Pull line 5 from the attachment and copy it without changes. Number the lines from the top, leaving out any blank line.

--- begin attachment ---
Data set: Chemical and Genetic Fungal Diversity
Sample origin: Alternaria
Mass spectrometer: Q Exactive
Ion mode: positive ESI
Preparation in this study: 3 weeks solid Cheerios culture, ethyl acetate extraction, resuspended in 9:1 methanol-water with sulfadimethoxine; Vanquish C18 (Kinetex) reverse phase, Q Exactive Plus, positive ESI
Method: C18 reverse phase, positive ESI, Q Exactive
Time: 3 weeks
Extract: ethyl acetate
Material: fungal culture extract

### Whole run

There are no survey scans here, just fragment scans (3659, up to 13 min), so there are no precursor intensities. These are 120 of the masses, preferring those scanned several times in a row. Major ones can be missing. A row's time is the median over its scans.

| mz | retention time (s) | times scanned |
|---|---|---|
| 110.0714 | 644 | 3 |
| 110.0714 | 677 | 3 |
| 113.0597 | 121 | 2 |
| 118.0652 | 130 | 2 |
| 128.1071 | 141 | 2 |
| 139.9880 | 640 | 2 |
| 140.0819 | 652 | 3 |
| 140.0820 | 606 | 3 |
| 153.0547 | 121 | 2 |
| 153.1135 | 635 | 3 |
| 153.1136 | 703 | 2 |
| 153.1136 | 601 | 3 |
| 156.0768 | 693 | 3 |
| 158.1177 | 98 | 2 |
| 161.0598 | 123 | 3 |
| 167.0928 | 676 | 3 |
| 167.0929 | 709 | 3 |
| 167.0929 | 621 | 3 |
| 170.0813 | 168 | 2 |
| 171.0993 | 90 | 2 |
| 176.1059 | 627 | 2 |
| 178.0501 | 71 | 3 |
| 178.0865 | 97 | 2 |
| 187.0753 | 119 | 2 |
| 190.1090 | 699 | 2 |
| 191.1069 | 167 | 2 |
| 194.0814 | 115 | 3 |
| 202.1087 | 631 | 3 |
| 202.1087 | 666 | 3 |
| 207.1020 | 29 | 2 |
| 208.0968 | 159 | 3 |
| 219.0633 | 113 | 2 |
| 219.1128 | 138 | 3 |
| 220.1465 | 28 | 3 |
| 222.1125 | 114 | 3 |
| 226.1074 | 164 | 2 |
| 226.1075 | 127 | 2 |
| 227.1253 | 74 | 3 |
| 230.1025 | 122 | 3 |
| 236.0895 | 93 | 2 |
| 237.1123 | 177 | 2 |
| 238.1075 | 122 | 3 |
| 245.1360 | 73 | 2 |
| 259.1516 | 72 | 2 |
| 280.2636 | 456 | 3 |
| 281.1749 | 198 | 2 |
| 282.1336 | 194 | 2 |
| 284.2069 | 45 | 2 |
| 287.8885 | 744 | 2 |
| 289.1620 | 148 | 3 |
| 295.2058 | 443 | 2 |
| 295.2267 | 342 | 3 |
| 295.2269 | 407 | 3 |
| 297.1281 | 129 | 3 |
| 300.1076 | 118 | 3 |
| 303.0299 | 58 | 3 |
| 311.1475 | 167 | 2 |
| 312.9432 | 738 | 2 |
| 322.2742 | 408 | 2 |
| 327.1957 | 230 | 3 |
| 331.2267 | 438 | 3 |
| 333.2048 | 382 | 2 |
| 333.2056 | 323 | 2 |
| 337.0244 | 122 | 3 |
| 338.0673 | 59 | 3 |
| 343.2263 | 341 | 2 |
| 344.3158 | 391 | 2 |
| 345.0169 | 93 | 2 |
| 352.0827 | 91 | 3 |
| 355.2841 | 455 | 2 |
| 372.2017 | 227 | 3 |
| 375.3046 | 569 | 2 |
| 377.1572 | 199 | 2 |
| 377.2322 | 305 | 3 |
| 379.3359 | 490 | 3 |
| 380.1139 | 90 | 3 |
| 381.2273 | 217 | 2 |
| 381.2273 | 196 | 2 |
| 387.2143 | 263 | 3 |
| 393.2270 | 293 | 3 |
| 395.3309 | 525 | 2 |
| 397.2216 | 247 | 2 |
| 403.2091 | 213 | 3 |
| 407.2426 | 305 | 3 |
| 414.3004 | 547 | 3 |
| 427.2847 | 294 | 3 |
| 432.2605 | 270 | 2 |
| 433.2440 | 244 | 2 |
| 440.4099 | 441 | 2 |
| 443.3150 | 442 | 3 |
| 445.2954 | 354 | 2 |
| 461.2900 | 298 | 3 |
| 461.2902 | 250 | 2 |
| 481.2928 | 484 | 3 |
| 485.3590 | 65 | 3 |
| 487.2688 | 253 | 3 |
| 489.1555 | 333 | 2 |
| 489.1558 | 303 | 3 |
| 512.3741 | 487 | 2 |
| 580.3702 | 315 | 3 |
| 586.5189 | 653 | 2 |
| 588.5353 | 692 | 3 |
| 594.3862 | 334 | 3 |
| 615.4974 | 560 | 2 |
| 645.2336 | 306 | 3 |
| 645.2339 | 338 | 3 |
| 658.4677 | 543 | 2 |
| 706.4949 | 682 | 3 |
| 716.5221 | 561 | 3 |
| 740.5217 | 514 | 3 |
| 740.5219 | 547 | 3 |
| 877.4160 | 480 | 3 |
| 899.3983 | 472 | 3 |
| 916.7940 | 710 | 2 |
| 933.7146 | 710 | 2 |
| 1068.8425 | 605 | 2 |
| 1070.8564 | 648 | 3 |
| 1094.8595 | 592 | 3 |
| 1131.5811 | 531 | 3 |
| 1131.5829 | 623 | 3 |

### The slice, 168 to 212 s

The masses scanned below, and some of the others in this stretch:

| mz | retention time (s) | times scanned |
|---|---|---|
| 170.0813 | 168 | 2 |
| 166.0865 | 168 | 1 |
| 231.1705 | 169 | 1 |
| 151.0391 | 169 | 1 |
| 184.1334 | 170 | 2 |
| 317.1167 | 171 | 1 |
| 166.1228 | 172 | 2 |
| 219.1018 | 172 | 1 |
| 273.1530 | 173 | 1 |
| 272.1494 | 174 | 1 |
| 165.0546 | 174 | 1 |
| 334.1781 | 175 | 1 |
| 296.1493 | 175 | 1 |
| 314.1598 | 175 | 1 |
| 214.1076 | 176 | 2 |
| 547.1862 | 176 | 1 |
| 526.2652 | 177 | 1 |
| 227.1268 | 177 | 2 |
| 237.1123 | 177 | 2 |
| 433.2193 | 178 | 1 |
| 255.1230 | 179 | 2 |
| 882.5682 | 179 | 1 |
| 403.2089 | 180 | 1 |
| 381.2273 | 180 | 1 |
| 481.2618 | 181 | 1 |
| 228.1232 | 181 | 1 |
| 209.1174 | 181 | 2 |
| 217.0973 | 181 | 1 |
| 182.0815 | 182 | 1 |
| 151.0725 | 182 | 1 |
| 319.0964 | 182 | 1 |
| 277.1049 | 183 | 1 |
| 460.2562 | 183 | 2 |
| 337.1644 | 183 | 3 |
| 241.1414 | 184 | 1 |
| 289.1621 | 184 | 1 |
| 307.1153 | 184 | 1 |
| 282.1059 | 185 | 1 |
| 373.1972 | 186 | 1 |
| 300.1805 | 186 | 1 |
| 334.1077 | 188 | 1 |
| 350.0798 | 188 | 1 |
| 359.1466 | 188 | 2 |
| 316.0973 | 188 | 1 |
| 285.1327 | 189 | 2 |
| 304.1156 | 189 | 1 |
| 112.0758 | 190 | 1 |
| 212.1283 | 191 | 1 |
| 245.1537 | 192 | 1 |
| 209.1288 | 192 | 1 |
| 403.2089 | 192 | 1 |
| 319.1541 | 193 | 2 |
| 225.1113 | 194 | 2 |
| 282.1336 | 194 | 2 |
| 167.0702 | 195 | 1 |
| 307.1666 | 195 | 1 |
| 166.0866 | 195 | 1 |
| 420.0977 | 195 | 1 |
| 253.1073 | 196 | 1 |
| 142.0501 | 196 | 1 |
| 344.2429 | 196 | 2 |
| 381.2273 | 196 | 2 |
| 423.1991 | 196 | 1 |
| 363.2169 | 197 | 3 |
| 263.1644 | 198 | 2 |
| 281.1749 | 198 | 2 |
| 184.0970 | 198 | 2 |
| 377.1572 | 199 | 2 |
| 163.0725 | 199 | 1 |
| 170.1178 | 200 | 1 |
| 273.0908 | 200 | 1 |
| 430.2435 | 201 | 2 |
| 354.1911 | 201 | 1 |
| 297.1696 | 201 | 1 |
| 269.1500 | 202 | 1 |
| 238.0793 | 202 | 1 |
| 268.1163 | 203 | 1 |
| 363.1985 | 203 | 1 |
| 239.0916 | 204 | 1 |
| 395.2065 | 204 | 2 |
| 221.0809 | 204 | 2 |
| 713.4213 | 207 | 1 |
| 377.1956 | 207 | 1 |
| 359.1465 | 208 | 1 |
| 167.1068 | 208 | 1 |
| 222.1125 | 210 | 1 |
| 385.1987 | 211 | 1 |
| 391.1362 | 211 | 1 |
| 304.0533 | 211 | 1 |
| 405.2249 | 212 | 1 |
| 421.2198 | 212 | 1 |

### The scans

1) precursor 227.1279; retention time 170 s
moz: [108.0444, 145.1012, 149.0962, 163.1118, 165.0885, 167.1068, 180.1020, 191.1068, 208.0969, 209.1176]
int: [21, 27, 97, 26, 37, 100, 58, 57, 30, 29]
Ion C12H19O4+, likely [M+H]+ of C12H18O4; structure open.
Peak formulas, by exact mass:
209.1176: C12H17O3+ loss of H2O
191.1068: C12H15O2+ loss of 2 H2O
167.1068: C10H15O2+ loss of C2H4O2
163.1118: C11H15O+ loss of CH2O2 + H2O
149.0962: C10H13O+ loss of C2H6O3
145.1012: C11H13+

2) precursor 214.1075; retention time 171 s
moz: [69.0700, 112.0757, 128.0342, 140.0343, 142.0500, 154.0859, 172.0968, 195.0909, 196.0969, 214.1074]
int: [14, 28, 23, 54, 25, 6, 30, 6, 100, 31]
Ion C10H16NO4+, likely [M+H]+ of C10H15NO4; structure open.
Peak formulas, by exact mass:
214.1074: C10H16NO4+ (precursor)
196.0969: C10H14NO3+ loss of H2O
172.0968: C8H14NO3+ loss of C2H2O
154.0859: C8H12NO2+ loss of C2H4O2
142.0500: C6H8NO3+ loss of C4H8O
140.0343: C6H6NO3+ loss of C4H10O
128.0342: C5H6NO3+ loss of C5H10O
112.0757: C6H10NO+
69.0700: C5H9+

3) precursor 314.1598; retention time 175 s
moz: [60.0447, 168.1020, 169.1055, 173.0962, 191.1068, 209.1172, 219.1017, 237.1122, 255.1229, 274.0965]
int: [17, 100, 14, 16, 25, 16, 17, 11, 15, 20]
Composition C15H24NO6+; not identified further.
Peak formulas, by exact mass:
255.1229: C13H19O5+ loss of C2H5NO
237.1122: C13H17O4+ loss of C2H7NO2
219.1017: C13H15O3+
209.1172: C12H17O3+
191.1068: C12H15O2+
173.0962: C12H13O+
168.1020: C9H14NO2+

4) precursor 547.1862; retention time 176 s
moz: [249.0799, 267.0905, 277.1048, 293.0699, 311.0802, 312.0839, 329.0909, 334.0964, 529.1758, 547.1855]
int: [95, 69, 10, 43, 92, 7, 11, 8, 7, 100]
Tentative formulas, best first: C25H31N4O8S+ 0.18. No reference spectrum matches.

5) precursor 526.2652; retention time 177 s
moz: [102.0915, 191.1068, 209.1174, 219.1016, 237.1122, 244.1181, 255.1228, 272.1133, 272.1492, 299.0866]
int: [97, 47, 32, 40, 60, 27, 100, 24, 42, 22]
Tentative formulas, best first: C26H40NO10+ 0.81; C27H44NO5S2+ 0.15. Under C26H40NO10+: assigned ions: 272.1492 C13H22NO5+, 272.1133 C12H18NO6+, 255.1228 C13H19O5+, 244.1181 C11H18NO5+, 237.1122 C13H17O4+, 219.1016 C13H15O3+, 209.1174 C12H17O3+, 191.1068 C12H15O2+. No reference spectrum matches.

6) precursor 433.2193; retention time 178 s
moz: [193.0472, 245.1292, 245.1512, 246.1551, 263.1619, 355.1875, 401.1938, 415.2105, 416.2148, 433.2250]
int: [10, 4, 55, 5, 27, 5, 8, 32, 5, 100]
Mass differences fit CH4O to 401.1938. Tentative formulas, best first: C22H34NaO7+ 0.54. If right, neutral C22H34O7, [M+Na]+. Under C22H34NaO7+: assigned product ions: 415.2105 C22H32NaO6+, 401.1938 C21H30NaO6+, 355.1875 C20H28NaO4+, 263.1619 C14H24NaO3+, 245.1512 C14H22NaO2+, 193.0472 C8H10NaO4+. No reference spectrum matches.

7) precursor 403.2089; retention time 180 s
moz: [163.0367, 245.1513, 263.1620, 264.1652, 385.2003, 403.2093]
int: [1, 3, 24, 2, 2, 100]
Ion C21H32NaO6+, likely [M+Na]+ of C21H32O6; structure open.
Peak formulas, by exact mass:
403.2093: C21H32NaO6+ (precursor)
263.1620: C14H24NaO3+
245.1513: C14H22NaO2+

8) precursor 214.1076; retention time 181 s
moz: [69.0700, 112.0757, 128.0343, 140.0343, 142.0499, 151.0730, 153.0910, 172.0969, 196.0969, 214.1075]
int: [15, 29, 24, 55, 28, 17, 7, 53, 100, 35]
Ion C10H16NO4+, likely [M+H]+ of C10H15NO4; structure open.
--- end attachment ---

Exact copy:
Preparation in this study: 3 weeks solid Cheerios culture, ethyl acetate extraction, resuspended in 9:1 methanol-water with sulfadimethoxine; Vanquish C18 (Kinetex) reverse phase, Q Exactive Plus, positive ESI